Shuttle HOT-631 LX Pentium II Boardby Anand Lal Shimpi on December 30, 1997 11:00 AM EST
- Posted in
|Socket Style:||Slot - 1|
|Cache:||N/A (On Chip)|
|BUS Speeds:||50 / 60 / 66 / 68 / 75 / 83 MHz|
|Clock Multipliers:||2.0x / 2.5x / 3.0x / 3.5x / 4.0x / 4.5x|
|Voltages Supported:||1.5v - 3.5v (Auto Detect)|
|RAM Slots:||4 168pin DIMM Slots (SDRAM)|
|AGP/PCI/ISA Slots:||1 AGP Slot
4 PCI Slots
3 ISA Slots (1 Shared / 2 Full Length)
|BIOS:||AWARD PnP BIOS|
|PCI EIDE Controller:||GiG I/O
2 EIDE Channels
1 FDD Channel
2 Serial /1 EPP
When looking at the layout of the HOT-631, you quickly notice one thing...the HOT-631, for the most part, is a waste of space! Although in many cases this is a downside to a product, with motherboards, it isn't (to some extent that is). The layout of the HOT-631 is stunning when compared to most other manufacturer's approach to producing a motherboard. You never get the feeling that the area you have to work with is too cramped or crowded, especially when initially installing/configuring the motherboard. The 631's 4 PCI, 3 ISA, and 1 AGP slot are pretty standard for a LX board, couple that with the 4 SDRAM DIMM slots and you instantly get a motherboard capable of being a "high-end" product. Shuttle pushed every single aspect of the common ATX form factor to the fullest extent possible. The onboard EIDE connectors are placed in the proper position according to the ATX 2.1 specification, and are placed far away from any obstructions which would cause the installation of extra hard drives (etc...) to become even more of a chore. The SDRAM DIMM slots don't block the installation of any components, including an AGP Video card which is a problem in many newer LX motherboards. The latches which secure the SDRAM in place on the HOT-631 are very low profile and aren't in the path of any installed cards, this however isn't the case in quite a few competing products, although it isn't a huge problem it is nice to know that Shuttle had the engineering foresight to eliminate the flaw. All of the external switches and LED connectors are clearly labeled on the motherboard, and with the aid of Shuttle's classic Quick Reference Card, make installing the HOT-631 a breeze.
Not only is the HOT-631 a very well laid out ATX motherboard, but it is also equipped with excellent documentation to help the user in the process of installing the motherboard. Found in all newer Shuttle motherboards, the HOT-631 features an easy to read Quick Reference Card which completely documents all of the settings necessary to make sure your computer is fully operational. Details such as how to install an EIDE connector or RAM are left out of the Reference Card because of size constraints, however if you have even the smallest background in computer hardware (i.e. you know what a HDD connector looks like and can easily plug one into a board) this oversight on Shuttle's part shouldn't pose a major problem for you. Of course, Shuttle doesn't expect you to know everything by heart, so once you get your system up and running you can simply pop in the enclosed CDROM which features complete user manuals for ALL Shuttle products (including but not only the HOT-631), patches, drivers, BIOS updates, and much more.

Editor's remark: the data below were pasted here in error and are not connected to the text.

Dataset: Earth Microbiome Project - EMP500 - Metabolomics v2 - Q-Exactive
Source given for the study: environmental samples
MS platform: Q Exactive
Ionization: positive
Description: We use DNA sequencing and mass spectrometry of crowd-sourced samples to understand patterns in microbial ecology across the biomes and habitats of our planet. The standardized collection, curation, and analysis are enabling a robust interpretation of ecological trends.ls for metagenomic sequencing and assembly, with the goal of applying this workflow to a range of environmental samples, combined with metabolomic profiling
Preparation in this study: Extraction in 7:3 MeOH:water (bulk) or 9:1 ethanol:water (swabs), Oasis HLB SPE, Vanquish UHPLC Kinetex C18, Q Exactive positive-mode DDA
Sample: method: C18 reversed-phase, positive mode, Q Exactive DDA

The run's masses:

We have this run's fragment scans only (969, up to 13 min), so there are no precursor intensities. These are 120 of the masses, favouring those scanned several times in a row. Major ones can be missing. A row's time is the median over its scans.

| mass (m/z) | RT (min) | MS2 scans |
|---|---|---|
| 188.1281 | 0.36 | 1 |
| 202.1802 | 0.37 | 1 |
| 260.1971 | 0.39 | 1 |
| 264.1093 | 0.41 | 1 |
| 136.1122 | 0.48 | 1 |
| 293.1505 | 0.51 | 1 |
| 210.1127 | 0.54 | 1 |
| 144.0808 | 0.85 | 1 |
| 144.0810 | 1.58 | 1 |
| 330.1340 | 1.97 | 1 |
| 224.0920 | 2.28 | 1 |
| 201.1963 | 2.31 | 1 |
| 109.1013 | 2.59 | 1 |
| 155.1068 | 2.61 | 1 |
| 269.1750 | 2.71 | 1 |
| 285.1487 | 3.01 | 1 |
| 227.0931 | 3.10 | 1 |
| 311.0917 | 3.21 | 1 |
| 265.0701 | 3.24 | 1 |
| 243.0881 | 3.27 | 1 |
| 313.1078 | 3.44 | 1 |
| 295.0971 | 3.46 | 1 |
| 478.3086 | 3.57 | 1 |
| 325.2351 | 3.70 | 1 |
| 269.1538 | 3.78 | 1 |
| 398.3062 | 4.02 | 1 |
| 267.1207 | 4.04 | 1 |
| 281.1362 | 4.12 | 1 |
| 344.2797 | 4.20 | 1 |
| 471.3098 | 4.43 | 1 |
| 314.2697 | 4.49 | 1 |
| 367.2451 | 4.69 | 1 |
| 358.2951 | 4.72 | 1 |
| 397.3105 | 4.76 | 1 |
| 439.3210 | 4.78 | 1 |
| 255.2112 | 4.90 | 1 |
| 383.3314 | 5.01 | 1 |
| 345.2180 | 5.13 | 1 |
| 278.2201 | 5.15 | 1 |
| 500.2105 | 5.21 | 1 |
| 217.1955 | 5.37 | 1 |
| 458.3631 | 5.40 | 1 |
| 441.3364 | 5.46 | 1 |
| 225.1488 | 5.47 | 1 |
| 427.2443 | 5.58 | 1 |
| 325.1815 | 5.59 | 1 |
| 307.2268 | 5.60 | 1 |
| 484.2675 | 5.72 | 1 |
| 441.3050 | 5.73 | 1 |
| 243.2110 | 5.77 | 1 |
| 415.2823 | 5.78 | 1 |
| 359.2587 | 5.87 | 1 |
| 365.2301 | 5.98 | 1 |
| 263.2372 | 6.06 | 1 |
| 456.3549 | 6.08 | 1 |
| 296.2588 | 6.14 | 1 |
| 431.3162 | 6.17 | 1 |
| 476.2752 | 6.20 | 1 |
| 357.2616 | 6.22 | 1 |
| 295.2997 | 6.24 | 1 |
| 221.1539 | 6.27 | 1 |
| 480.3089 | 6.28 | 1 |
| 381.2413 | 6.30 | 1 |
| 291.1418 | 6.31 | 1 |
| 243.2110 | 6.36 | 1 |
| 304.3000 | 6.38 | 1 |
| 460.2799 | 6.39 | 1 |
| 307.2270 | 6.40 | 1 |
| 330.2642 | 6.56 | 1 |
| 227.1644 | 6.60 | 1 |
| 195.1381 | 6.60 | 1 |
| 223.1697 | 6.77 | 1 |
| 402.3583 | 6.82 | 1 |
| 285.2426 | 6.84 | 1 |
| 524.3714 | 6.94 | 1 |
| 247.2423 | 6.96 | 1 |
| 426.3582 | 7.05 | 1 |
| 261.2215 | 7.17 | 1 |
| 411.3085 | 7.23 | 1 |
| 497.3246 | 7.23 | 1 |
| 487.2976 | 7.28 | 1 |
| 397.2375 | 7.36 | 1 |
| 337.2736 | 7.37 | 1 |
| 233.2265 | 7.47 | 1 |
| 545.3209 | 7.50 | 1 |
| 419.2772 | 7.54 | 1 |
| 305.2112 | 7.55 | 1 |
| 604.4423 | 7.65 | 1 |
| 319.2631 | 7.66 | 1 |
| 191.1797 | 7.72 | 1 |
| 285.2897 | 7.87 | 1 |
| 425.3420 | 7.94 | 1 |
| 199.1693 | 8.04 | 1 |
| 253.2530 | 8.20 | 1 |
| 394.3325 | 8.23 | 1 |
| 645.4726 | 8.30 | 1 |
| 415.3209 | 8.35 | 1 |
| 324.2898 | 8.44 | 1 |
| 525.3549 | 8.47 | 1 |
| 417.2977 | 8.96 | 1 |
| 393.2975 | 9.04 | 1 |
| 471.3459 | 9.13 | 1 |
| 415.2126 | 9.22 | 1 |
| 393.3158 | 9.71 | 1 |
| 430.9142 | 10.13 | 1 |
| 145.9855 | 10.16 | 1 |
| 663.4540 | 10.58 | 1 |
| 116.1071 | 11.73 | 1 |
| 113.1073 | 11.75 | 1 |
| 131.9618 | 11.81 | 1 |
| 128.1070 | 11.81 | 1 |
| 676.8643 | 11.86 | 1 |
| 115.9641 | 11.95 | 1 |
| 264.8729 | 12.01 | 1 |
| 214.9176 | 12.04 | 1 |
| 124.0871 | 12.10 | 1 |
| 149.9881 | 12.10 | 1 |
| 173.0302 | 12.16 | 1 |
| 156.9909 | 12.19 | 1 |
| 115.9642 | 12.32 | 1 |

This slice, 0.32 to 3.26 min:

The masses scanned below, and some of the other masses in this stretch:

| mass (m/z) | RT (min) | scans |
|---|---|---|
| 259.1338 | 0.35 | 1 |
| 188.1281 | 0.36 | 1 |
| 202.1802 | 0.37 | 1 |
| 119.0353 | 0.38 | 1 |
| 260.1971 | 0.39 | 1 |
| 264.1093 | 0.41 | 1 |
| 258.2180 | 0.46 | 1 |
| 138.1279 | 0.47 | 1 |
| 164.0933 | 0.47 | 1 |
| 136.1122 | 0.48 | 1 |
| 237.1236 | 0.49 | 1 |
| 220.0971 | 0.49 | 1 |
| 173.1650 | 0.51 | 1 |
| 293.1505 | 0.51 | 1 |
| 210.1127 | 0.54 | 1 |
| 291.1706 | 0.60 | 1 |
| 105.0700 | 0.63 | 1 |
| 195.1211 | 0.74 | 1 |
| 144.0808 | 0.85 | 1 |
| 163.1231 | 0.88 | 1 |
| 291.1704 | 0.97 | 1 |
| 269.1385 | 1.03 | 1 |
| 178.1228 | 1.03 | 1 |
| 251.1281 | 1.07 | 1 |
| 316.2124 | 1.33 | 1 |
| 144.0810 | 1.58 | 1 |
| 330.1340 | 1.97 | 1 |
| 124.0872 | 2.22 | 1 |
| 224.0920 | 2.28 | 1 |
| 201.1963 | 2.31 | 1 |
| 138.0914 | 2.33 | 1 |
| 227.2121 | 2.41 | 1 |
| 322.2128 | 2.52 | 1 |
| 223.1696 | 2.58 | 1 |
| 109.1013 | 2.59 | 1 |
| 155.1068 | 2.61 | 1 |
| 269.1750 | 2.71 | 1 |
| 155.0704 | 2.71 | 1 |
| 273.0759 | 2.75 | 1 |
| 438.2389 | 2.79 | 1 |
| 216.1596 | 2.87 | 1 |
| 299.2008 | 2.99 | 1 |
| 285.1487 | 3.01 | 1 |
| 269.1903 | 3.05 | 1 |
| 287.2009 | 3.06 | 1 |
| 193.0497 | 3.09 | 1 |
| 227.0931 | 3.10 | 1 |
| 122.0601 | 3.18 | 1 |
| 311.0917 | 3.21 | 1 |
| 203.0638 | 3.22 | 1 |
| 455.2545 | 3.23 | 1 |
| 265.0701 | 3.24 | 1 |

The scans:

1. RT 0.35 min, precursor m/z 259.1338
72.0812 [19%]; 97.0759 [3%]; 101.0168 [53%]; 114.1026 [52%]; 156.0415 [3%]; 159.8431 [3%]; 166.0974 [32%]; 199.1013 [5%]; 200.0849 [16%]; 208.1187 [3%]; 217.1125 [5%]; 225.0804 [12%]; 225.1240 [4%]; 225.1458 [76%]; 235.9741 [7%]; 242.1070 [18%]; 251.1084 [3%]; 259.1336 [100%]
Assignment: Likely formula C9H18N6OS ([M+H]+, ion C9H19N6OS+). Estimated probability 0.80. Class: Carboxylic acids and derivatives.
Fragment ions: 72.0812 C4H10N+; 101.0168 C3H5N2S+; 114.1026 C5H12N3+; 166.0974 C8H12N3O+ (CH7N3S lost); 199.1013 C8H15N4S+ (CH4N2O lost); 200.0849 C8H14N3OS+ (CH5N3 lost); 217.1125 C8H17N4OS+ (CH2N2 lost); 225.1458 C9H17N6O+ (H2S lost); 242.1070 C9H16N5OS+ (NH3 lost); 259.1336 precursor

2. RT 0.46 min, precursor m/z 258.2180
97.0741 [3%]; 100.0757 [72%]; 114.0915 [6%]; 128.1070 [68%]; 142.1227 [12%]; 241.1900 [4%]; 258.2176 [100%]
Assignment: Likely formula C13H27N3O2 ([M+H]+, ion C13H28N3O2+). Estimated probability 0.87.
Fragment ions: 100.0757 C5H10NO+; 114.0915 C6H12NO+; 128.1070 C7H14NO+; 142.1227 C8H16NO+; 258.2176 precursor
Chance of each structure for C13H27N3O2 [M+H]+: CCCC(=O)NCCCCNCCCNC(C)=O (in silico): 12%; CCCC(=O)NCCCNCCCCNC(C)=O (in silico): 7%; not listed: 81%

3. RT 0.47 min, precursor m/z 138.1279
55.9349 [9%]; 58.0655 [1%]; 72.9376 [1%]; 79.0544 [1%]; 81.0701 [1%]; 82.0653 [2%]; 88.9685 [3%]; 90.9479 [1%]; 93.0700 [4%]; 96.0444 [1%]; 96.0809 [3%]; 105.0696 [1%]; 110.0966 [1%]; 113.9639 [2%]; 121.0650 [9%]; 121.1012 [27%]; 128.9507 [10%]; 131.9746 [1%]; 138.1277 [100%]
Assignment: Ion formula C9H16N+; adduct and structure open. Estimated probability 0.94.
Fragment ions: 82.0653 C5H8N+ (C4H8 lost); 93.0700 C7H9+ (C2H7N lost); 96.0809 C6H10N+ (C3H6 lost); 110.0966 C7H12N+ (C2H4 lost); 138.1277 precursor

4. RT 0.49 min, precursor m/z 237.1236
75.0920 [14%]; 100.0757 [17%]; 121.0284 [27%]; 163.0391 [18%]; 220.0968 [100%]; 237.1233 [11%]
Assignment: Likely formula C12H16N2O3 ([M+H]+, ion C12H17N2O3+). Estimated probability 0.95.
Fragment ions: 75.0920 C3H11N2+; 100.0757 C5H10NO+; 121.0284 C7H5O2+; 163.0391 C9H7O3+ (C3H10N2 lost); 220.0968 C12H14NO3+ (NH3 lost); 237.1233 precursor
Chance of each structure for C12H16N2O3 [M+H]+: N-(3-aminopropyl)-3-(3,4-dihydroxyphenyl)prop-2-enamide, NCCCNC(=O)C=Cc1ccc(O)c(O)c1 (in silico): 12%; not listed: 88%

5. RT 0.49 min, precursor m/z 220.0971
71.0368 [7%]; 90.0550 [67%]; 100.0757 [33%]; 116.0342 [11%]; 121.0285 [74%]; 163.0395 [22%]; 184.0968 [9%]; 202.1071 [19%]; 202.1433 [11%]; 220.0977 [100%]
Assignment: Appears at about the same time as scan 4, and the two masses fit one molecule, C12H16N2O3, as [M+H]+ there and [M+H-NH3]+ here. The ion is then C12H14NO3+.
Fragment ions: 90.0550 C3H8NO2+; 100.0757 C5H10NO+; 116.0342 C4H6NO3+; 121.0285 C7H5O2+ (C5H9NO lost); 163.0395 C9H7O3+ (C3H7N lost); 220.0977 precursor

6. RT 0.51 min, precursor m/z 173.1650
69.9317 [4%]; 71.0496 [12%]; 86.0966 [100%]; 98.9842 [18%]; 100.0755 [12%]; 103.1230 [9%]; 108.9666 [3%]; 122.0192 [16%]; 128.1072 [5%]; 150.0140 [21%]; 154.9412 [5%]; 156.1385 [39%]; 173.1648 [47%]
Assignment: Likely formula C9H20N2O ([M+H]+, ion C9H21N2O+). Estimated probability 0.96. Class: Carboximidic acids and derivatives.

Like most Shuttle products, with the exception of a few, the HOT-631 is packed full of capacitors: 10 mid sized Sanyo capacitors and 16 smaller capacitors spread out on the motherboard with the highest concentrations closer to the Slot-1 IC, the ATX Power Connector/DIMM Slots, and the AGP slot. The sparing use of the 26 capacitors on the HOT-631 account for its rock solid stability at most clock/bus speeds. Paired up with Advanced Megatrends SDRAM, and a genuine Pentium II - 300, the HOT-631 truly began to shine in one of its biggest strongpoints, performance...not to mention stability while achieving that performance.
The Shuttle HOT-631 falls a little behind the leaders in the market such as ASUS, AOpen, Chaintech, and FIC. However for the most part, the performance difference between the HOT-631 and its peers cannot be seen since it falls between 0.1 - 0.9 Winstone Points away from its competitors. Overall the Shuttle HOT-631 is probably the best overall LX motherboard on the market, of course it doesn't have any outstanding features like some of its competitors however you can rest assured that when you buy a HOT-631 it will most likely work with the Power Supply you have, the SDRAM you're using, and the system configuration you desire. Shuttle went back to the basics with the HOT-631, focusing their attention on quality instead of simply releasing a motherboard.
The Shuttle HOT-631 does have its share of problems that absolutely must be mentioned in order for this to be a complete review. First of all, the 631's stability at the 83.3MHz bus speed is quite erratic. This means that taking your Pentium II - 300 up to 375MHz (83.3 x 4.5) is quite an ordeal, the test system used wouldn't boot further than the memory test when clocked at 375MHz or 333MHz for that matter (83.3 x 4.0). The second and final problem the HOT-631 plagues users with is the unfortunate lack of a jumperless CPU setup utility as found in many other Pentium II LX motherboards. This may not be a problem for most people, however it should be noted that you shouldn't be expecting to get away from the jumper-full setup of most boards with the HOT-631.